Lieutenant Richard Taber (Paul Valentine) is a US Navy pilot who miraculously survived a crash-landing on an island in the South Pacific. The name of the island that he lands on translate to “love island” in English, and sure enough he gets himself into some romantic complications during his four-day stay before being rescued.
Richard befriends a beautiful woman named Sarna (Eva Gabor), the first person to find him after he lands. A jealous, older man named Uraka (Malcolm Lee Beggs) doesn’t like the fact that Sarna has befriended the American pilot, and he cooks up a plot to force Sarna into a marriage before she can find love with Richard.
“If you saw it in a movie, you wouldn’t believe it,” Taber tells his Navy buddy of his time on Love Island. This film was directed by Bud Pollard and released in 1952.
Love Island appears in Mill Creek’s Nifty Fifties 50-movie set. The picture quality is peppered with grain, and at times is a bit washed out and fuzzy. The sound quality is decent. Not horrible for a public domain film, but not one of the best in the sets either.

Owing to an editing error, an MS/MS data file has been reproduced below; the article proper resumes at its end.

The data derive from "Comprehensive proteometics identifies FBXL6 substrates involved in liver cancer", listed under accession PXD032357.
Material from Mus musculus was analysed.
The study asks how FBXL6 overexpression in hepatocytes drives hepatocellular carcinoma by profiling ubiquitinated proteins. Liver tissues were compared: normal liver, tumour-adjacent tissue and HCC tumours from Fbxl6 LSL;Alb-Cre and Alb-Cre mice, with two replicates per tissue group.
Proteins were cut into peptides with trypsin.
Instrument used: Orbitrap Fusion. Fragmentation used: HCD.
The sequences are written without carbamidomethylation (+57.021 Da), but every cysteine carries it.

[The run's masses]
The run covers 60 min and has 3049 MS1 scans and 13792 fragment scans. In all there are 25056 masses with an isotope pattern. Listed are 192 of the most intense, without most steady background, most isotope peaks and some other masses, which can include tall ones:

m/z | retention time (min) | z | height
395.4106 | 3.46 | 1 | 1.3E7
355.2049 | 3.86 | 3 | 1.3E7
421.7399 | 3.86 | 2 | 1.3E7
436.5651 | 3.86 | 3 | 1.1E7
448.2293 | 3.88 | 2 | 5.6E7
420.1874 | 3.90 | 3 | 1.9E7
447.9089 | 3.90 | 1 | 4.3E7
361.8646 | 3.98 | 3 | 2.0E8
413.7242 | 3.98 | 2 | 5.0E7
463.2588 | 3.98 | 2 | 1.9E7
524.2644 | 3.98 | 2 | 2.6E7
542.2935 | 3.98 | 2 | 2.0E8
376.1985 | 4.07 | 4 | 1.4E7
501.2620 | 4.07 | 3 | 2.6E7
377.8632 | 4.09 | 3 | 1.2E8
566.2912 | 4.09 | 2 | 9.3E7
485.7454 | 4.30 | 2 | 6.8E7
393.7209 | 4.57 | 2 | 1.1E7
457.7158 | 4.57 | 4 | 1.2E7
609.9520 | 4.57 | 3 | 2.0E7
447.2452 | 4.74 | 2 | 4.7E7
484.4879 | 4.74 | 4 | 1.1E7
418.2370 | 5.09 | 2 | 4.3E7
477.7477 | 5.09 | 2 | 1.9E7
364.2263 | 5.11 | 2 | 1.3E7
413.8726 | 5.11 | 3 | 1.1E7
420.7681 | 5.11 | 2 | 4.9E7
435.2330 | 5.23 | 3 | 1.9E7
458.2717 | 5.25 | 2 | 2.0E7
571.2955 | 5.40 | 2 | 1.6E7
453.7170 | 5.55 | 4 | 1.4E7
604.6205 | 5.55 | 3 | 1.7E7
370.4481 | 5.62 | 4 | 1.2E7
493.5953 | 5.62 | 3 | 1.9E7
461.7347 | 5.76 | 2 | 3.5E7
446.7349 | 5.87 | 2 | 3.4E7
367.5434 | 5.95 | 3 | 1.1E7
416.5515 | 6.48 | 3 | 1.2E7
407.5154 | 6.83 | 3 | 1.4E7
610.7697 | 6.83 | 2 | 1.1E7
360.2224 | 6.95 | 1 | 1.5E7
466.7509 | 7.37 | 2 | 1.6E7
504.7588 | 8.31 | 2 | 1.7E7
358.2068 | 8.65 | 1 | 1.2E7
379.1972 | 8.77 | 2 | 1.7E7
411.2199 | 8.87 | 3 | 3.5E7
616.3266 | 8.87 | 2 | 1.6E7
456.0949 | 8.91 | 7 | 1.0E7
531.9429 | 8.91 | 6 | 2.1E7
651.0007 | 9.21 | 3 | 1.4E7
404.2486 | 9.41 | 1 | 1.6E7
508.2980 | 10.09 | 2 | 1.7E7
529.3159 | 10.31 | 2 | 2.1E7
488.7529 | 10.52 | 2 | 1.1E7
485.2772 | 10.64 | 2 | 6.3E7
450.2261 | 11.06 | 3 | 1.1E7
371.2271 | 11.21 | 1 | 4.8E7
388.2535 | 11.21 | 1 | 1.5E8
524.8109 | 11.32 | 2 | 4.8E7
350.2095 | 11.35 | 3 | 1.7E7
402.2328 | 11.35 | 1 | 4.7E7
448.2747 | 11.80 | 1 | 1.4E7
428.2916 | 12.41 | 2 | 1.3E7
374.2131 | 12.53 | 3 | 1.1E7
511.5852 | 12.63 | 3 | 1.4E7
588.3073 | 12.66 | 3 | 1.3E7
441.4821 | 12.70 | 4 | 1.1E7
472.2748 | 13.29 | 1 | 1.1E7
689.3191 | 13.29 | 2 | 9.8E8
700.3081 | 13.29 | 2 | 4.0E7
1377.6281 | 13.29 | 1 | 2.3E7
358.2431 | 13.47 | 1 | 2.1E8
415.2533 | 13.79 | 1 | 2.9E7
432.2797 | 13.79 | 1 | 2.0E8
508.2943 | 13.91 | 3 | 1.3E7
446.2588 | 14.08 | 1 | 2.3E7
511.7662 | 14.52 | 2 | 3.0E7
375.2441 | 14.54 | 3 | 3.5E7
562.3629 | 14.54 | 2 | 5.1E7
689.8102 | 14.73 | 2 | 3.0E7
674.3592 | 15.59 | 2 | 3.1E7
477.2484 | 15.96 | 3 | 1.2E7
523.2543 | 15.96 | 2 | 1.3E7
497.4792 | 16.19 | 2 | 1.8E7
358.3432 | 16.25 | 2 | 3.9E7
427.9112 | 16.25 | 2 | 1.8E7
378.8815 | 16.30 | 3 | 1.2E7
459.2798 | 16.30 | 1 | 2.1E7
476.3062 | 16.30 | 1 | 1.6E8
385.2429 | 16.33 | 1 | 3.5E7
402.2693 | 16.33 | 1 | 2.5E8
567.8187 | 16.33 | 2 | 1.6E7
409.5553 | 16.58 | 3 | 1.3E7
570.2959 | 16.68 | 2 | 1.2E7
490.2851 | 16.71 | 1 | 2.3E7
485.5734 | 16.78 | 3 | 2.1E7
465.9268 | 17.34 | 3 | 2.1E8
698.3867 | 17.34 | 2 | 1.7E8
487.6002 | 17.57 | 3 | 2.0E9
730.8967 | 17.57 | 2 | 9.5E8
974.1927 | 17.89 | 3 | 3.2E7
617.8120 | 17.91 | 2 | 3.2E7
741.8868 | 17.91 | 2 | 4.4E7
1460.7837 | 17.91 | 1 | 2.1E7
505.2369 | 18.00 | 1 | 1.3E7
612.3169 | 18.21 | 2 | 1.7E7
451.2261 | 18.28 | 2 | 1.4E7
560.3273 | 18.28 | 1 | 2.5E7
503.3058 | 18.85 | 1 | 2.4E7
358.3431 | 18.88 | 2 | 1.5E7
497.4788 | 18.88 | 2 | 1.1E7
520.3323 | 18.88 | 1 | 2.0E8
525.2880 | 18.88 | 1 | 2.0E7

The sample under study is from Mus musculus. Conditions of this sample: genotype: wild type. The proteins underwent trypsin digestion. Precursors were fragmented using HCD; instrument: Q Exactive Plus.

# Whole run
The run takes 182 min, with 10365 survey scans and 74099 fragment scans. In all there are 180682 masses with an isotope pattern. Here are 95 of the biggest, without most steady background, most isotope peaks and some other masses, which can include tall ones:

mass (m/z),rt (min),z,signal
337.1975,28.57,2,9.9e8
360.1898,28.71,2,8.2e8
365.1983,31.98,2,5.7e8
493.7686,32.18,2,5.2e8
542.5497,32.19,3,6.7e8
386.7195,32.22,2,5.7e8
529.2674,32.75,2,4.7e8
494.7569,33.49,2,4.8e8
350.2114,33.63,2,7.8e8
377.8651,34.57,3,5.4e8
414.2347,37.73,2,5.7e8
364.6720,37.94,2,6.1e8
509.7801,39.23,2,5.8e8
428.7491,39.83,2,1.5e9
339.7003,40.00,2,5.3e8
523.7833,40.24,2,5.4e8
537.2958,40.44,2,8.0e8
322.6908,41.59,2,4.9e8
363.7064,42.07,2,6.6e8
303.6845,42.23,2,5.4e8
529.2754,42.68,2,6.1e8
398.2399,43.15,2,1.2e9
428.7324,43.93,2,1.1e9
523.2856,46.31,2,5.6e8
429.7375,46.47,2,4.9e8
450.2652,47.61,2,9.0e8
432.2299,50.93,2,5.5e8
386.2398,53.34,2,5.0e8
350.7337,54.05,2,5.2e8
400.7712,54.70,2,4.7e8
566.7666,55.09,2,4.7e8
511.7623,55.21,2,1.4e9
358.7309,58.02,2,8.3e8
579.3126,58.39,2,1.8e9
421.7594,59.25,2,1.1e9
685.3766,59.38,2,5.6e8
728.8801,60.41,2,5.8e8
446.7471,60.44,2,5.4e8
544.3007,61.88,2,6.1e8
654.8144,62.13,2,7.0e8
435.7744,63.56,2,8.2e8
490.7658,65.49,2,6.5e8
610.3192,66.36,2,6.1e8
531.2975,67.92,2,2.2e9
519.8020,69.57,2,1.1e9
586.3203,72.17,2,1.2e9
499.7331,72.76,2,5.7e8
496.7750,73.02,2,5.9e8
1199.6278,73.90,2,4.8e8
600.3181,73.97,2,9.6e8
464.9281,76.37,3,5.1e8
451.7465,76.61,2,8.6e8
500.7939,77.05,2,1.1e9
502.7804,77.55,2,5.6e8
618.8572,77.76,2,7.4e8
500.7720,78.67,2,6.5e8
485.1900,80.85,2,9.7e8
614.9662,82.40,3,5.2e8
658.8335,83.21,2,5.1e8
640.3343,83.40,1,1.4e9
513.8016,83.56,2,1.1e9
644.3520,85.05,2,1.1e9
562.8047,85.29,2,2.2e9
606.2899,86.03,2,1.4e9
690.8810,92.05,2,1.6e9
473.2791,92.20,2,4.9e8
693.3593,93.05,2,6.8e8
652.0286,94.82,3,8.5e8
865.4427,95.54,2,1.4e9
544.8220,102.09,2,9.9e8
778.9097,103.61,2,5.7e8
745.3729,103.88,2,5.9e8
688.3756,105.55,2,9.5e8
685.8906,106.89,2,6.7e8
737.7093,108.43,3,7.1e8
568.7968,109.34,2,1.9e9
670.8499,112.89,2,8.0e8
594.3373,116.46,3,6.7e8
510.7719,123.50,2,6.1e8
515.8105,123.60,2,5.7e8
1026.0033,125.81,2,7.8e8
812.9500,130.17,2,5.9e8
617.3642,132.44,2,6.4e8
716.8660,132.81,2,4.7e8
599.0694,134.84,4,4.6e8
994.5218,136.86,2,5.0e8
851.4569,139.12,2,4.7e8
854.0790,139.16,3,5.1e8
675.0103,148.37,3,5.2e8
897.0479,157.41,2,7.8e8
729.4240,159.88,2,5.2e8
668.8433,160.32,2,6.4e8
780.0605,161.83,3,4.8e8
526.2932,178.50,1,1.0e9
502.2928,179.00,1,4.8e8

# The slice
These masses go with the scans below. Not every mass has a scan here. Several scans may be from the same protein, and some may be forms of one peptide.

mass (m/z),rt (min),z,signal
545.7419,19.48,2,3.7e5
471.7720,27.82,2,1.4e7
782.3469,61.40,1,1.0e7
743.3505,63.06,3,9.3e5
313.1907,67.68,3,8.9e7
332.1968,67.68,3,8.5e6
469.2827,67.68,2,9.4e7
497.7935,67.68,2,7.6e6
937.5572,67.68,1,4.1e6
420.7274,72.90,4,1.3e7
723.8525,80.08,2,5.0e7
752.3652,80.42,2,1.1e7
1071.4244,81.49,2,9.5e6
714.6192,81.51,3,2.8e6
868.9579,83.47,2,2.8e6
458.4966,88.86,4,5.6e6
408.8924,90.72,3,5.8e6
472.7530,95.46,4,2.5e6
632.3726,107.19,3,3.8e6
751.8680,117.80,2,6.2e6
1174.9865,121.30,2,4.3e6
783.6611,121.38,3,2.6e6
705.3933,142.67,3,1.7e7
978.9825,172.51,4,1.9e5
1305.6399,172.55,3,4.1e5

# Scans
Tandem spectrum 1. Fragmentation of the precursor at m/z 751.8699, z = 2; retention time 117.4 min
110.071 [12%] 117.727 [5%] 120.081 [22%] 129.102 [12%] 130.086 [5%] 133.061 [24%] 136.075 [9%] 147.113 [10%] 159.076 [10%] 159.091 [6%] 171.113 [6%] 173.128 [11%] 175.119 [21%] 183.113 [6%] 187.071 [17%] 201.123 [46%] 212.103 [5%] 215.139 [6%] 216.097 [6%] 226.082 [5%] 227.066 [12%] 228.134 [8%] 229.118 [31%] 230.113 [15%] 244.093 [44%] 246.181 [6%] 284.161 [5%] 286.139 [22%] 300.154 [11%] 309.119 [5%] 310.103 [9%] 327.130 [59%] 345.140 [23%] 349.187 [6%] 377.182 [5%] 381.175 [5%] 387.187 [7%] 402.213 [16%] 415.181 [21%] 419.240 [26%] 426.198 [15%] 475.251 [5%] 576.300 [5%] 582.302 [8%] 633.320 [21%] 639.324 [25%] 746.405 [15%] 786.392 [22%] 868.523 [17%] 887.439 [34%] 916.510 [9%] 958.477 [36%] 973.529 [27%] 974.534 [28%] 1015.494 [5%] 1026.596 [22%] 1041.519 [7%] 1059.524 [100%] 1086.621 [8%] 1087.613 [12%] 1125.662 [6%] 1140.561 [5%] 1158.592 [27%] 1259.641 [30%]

In terms of content and story quality, Love Island can claim the “horrible” title. Paul Valentine and Eva Gabor make a nice pair, but their chemistry is just about the only thing that floats this film.
Love Island is full of small-time Hollywood actors playing “native” islanders, with stereotypical broken English and “unusual” marriage customs. Some stock footage appears to be used for traditional Balinese dance sequences, which would be great if our ol’ pal Richard didn’t react to these sequences by calling the dance “quite a shindig” or asking if the people are holding “an old-fashioned prayer meeting.” (Richard is clearly and inexperienced and disrespectful traveler.)
The film relies far too much on the otherness other islanders in attempt to make the story more interesting than it is. Without these elements, the plot is incredibly light, stretched thin even to reach the brief 61-minute run time. (Apparently the original run time was 66 minutes — even worse!) With these elements, the plot is still incredibly light, but at least evokes a stronger response (disgust) from the viewer. The score: 0.5/5